The rate begins to get better
All of Mahoning County's political subdivisions will vote on the updated plan.
By DEBORA SHAULIS
VINDICATOR STAFF WRITER
YOUNGSTOWN -- Jim Petuch made a promise to Mahoning County commissioners when they hired him to lead the county's reuse and recycling division: By 2010 the county would meet the state's goal of reducing residential and commercial waste by 25 percent.
Mahoning County's recycling rate was only about 9 1/2 percent when Petuch became director. A year later, Petuch believes his pledge will be fulfilled as early as 2009.
"My whole approach has been, do everything to get the numbers up," said Petuch, whose office is in the county's Southside Annex building at Market Street and Southern Boulevard.
Getting the numbers up has involved changing the way his office awards local grants; recruiting more businesses to recycle; obtaining reports from businesses that already recycle; and making residential recycling easier.
Those initiatives are within a solid-waste district plan update that officials of all of the county's political subdivisions will vote on later this year. Citizens also will be able to review the plan and make comments in hearings to be scheduled.
"I want people to call with their ideas," Petuch said.
The recycling division isn't supported by the county's general fund. It collects about $3 million per year in tipping fees on garbage that goes to local landfills. Rates are $1.50 per ton of locally generated trash, $3 per ton on trash that's generated elsewhere in Ohio but brought here, and $1.50 per ton on trash coming from other states to local facilities.
All fees are established by state law, and the rate on out-of-state garbage is the same as the local fee because of laws that protect interstate commerce, Petuch said.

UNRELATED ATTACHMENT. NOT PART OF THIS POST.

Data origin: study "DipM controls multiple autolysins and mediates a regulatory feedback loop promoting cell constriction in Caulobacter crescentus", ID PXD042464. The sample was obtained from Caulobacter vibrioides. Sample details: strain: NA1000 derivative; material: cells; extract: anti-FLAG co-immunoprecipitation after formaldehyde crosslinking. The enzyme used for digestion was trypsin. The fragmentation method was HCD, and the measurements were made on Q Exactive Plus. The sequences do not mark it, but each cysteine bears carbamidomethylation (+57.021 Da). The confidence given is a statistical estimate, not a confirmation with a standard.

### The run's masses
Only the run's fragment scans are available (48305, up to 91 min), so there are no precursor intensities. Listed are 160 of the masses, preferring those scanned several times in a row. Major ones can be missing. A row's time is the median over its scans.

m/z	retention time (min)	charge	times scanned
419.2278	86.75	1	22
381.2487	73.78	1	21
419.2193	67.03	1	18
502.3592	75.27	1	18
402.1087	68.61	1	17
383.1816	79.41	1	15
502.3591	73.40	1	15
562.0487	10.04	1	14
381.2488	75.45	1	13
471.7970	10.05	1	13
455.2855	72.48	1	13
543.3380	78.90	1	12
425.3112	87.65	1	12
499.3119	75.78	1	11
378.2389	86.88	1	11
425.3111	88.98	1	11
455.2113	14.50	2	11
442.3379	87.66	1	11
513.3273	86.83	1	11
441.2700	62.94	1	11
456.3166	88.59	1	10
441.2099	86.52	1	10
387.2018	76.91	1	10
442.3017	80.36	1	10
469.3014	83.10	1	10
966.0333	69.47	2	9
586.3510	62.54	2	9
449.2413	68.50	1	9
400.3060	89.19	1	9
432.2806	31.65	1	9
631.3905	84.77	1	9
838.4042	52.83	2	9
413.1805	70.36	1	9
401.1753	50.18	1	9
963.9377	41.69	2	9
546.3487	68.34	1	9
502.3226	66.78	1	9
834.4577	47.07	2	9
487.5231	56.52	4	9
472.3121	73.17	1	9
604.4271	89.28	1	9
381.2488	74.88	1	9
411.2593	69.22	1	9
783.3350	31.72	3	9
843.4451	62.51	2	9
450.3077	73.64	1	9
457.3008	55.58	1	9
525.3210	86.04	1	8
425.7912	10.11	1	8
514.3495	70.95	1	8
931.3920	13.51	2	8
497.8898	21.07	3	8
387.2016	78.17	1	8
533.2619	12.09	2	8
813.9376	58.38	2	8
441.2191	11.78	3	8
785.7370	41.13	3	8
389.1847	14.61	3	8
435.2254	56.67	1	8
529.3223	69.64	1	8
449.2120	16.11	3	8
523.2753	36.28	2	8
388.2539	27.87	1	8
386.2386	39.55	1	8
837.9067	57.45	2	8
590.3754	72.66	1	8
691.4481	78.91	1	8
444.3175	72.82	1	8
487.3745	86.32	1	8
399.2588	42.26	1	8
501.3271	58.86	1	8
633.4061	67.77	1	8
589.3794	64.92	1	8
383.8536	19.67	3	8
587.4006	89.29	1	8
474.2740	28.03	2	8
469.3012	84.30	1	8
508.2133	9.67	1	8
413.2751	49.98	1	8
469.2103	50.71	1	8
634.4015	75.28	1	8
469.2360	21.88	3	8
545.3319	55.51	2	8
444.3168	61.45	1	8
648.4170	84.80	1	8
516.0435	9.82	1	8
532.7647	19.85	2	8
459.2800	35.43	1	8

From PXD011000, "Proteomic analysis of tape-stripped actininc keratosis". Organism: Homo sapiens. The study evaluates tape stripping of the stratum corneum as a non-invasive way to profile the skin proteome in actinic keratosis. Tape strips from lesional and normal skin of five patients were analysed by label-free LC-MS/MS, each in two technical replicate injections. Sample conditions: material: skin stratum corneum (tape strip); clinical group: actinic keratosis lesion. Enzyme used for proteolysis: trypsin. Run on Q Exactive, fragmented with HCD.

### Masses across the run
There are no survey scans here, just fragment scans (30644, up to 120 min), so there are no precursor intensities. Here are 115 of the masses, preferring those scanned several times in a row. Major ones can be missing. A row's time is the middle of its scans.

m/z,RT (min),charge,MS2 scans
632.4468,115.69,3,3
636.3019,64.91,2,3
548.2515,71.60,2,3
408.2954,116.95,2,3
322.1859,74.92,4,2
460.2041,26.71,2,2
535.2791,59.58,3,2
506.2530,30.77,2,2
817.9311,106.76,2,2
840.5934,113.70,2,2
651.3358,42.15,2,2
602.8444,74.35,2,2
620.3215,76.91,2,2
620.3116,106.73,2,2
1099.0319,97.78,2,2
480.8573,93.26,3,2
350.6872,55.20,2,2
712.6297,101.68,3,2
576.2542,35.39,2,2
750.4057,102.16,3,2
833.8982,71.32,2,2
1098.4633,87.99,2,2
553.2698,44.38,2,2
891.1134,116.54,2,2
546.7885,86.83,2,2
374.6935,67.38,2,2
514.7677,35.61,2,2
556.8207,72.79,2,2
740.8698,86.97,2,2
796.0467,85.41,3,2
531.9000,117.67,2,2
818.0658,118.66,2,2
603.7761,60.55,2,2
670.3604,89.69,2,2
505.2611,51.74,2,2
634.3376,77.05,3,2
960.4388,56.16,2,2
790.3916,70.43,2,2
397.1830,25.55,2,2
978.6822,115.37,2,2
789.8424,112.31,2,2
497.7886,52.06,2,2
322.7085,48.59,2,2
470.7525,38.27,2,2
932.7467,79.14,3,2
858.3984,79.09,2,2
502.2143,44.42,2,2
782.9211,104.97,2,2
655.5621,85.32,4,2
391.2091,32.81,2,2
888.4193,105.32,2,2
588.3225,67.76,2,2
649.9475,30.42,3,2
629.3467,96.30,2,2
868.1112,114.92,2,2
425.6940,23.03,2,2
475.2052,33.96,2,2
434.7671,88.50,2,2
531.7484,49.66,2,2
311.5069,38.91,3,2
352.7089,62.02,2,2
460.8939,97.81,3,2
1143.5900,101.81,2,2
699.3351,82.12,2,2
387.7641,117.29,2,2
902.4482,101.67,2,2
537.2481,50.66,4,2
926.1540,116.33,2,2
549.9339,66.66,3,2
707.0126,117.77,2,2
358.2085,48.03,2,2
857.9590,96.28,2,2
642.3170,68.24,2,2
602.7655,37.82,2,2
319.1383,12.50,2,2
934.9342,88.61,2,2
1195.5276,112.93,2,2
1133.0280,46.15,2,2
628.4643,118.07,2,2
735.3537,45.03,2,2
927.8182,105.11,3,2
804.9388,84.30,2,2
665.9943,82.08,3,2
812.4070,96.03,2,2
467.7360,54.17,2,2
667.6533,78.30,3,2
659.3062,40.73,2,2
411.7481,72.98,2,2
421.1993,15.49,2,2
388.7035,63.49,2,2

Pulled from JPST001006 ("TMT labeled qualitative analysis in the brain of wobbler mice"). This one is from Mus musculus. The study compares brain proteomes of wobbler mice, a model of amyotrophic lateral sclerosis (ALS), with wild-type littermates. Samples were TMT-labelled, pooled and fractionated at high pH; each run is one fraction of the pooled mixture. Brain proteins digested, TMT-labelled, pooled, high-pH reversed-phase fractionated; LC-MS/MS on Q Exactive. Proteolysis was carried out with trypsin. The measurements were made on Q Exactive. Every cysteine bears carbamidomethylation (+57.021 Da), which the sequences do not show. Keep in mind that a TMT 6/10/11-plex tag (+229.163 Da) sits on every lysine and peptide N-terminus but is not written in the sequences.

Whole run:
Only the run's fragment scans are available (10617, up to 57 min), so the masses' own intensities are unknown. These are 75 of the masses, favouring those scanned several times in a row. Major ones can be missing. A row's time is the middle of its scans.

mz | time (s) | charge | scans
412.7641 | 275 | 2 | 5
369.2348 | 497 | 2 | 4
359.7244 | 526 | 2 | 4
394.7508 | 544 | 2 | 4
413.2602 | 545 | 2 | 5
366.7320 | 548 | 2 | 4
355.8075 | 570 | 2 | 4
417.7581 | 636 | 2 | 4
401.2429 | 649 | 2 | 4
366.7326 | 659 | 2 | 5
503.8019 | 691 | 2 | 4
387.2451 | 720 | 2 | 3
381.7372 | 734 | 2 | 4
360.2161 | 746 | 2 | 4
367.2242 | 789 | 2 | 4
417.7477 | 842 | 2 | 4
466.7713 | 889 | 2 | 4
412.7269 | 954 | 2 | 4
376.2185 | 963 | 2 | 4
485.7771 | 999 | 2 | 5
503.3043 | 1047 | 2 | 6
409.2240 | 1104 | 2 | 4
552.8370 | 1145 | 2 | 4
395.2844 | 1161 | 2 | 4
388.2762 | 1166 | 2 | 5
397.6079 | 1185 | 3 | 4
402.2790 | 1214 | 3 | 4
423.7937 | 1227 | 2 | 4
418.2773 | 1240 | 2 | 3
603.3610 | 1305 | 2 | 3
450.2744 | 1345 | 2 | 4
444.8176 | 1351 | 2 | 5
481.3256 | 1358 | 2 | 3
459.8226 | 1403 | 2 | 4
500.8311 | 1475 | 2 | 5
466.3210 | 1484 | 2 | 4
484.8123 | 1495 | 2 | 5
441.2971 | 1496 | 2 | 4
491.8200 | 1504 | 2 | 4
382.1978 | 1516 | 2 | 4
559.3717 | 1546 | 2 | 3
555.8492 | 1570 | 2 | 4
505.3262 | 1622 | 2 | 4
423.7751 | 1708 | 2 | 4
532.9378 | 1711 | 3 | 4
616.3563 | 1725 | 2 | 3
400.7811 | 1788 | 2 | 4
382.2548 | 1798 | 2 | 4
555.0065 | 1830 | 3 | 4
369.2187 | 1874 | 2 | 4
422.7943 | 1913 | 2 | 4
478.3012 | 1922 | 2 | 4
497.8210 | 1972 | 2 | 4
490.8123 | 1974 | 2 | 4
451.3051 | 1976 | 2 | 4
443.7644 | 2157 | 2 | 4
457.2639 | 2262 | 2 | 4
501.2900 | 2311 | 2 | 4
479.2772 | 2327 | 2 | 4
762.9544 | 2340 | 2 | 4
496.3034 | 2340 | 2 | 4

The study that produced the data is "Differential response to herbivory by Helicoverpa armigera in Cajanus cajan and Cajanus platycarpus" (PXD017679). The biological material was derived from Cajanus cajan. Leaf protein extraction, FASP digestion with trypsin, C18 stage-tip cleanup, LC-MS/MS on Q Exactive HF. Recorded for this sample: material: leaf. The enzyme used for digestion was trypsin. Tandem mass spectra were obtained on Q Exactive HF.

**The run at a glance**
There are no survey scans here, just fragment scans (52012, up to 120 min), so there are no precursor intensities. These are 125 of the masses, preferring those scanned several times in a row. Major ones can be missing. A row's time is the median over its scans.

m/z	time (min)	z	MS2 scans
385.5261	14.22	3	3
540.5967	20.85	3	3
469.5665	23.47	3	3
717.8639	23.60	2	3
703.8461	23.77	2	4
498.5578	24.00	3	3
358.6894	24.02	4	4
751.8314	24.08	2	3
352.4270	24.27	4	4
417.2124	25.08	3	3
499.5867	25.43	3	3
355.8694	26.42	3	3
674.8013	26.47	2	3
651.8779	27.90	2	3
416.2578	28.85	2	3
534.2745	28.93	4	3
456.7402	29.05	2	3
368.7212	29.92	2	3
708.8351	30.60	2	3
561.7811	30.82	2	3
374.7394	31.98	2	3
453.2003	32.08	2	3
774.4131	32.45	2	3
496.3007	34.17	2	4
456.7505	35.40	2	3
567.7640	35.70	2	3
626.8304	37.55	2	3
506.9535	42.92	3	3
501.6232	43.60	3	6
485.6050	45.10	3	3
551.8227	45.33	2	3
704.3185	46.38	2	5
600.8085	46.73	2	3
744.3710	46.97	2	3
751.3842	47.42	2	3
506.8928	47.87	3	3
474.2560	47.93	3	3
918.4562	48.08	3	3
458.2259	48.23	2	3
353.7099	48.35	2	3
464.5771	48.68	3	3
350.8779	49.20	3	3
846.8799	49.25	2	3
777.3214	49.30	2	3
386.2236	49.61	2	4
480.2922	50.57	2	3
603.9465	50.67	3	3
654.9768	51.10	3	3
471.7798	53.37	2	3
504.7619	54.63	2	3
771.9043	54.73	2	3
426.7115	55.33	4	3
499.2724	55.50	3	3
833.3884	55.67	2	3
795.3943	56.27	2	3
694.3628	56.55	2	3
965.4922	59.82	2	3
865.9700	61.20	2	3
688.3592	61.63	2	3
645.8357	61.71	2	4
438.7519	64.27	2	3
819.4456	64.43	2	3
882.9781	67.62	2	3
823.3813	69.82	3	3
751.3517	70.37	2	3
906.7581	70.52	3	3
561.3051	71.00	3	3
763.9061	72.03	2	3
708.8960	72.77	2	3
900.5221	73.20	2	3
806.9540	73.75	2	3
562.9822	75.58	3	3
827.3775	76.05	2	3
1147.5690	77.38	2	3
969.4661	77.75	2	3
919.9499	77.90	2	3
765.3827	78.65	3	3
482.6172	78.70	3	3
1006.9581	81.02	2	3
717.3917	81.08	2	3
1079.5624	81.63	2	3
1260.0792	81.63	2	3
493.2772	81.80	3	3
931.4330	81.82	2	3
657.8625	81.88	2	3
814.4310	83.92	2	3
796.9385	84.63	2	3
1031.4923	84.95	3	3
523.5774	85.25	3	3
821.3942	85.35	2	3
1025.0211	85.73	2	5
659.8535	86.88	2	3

Petuch has made many changes since he was hired by commissioners in March 2005.
The recycling division was running a deficit, which Petuch addressed by cutting personnel and replacing competitive funding grants with a new program. Under his predecessor, Tim Berlekamp, the district had awarded $764,000 in 2004 to communities that used recycled materials in paving programs and playground construction. Those were good projects but not priority expenditures as identified by the EPA, Petuch said.
This year, the recycling division awarded 48 grants of up to $5,000 each to individuals and groups whose projects include recycling initiatives, Petuch said.
Petuch credits county commissioners for supporting him in changing the grant program. It could have created political problems for them in communities that benefited from the old program, he said.
The recycling division has begun to receive monthly data from scrap metal processors, thanks to an amended Youngstown ordinance and new rules for businesses that seek licenses from the county auditor's office. Combined, those businesses processed 36,000 tons of previously unaccounted scrap metal in 2005, which Petuch now reports to the EPA.
The number of recycling drop-off sites has increased from 24 to 33, and 10 sites will be added in 2007, Petuch said. Newspapers, magazines and catalogs that residents used to take to drop-off sites are now part of curbside collections.
An office paper recovery program has added 160 businesses in the last year. The goal is to add 100 businesses by year's end, he added.
A cooperative agreement between the recycling division and Youngstown State University led to the ReCREATE project, for which a Web site is being built to advertise availability of recyclable goods. For example, someone may use a company's excess wood pallets to make mulch, Petuch said. A special section of the Web site will be for teachers who need art supplies.
Besides waste reduction plans, litter prevention and illegal dumping law enforcement programs are a priority with the EPA. The recycling division has been paying the salaries of two county deputies since last August, in conjunction with Youngstown Litter Control Division. The deputies address illegal dumping sites in Youngstown and the county.
Carol Rimedio-Righetti, Youngstown's 4th-Ward councilwoman, says the litter cops have been in her area religiously. She's pleased with the quick response she's received when she relays complaints about trash at curbs for extended periods of time, junk cars and related problems.
"It shows that the county and the city are working together," Righetti said. "We're really one unit when you look at it."
Asked what she may suggest when it's Youngstown's turn to review the updated solid-waste plan, Righetti said she would support an expansion of recycling staff. "I really feel they're doing an excellent job," she said.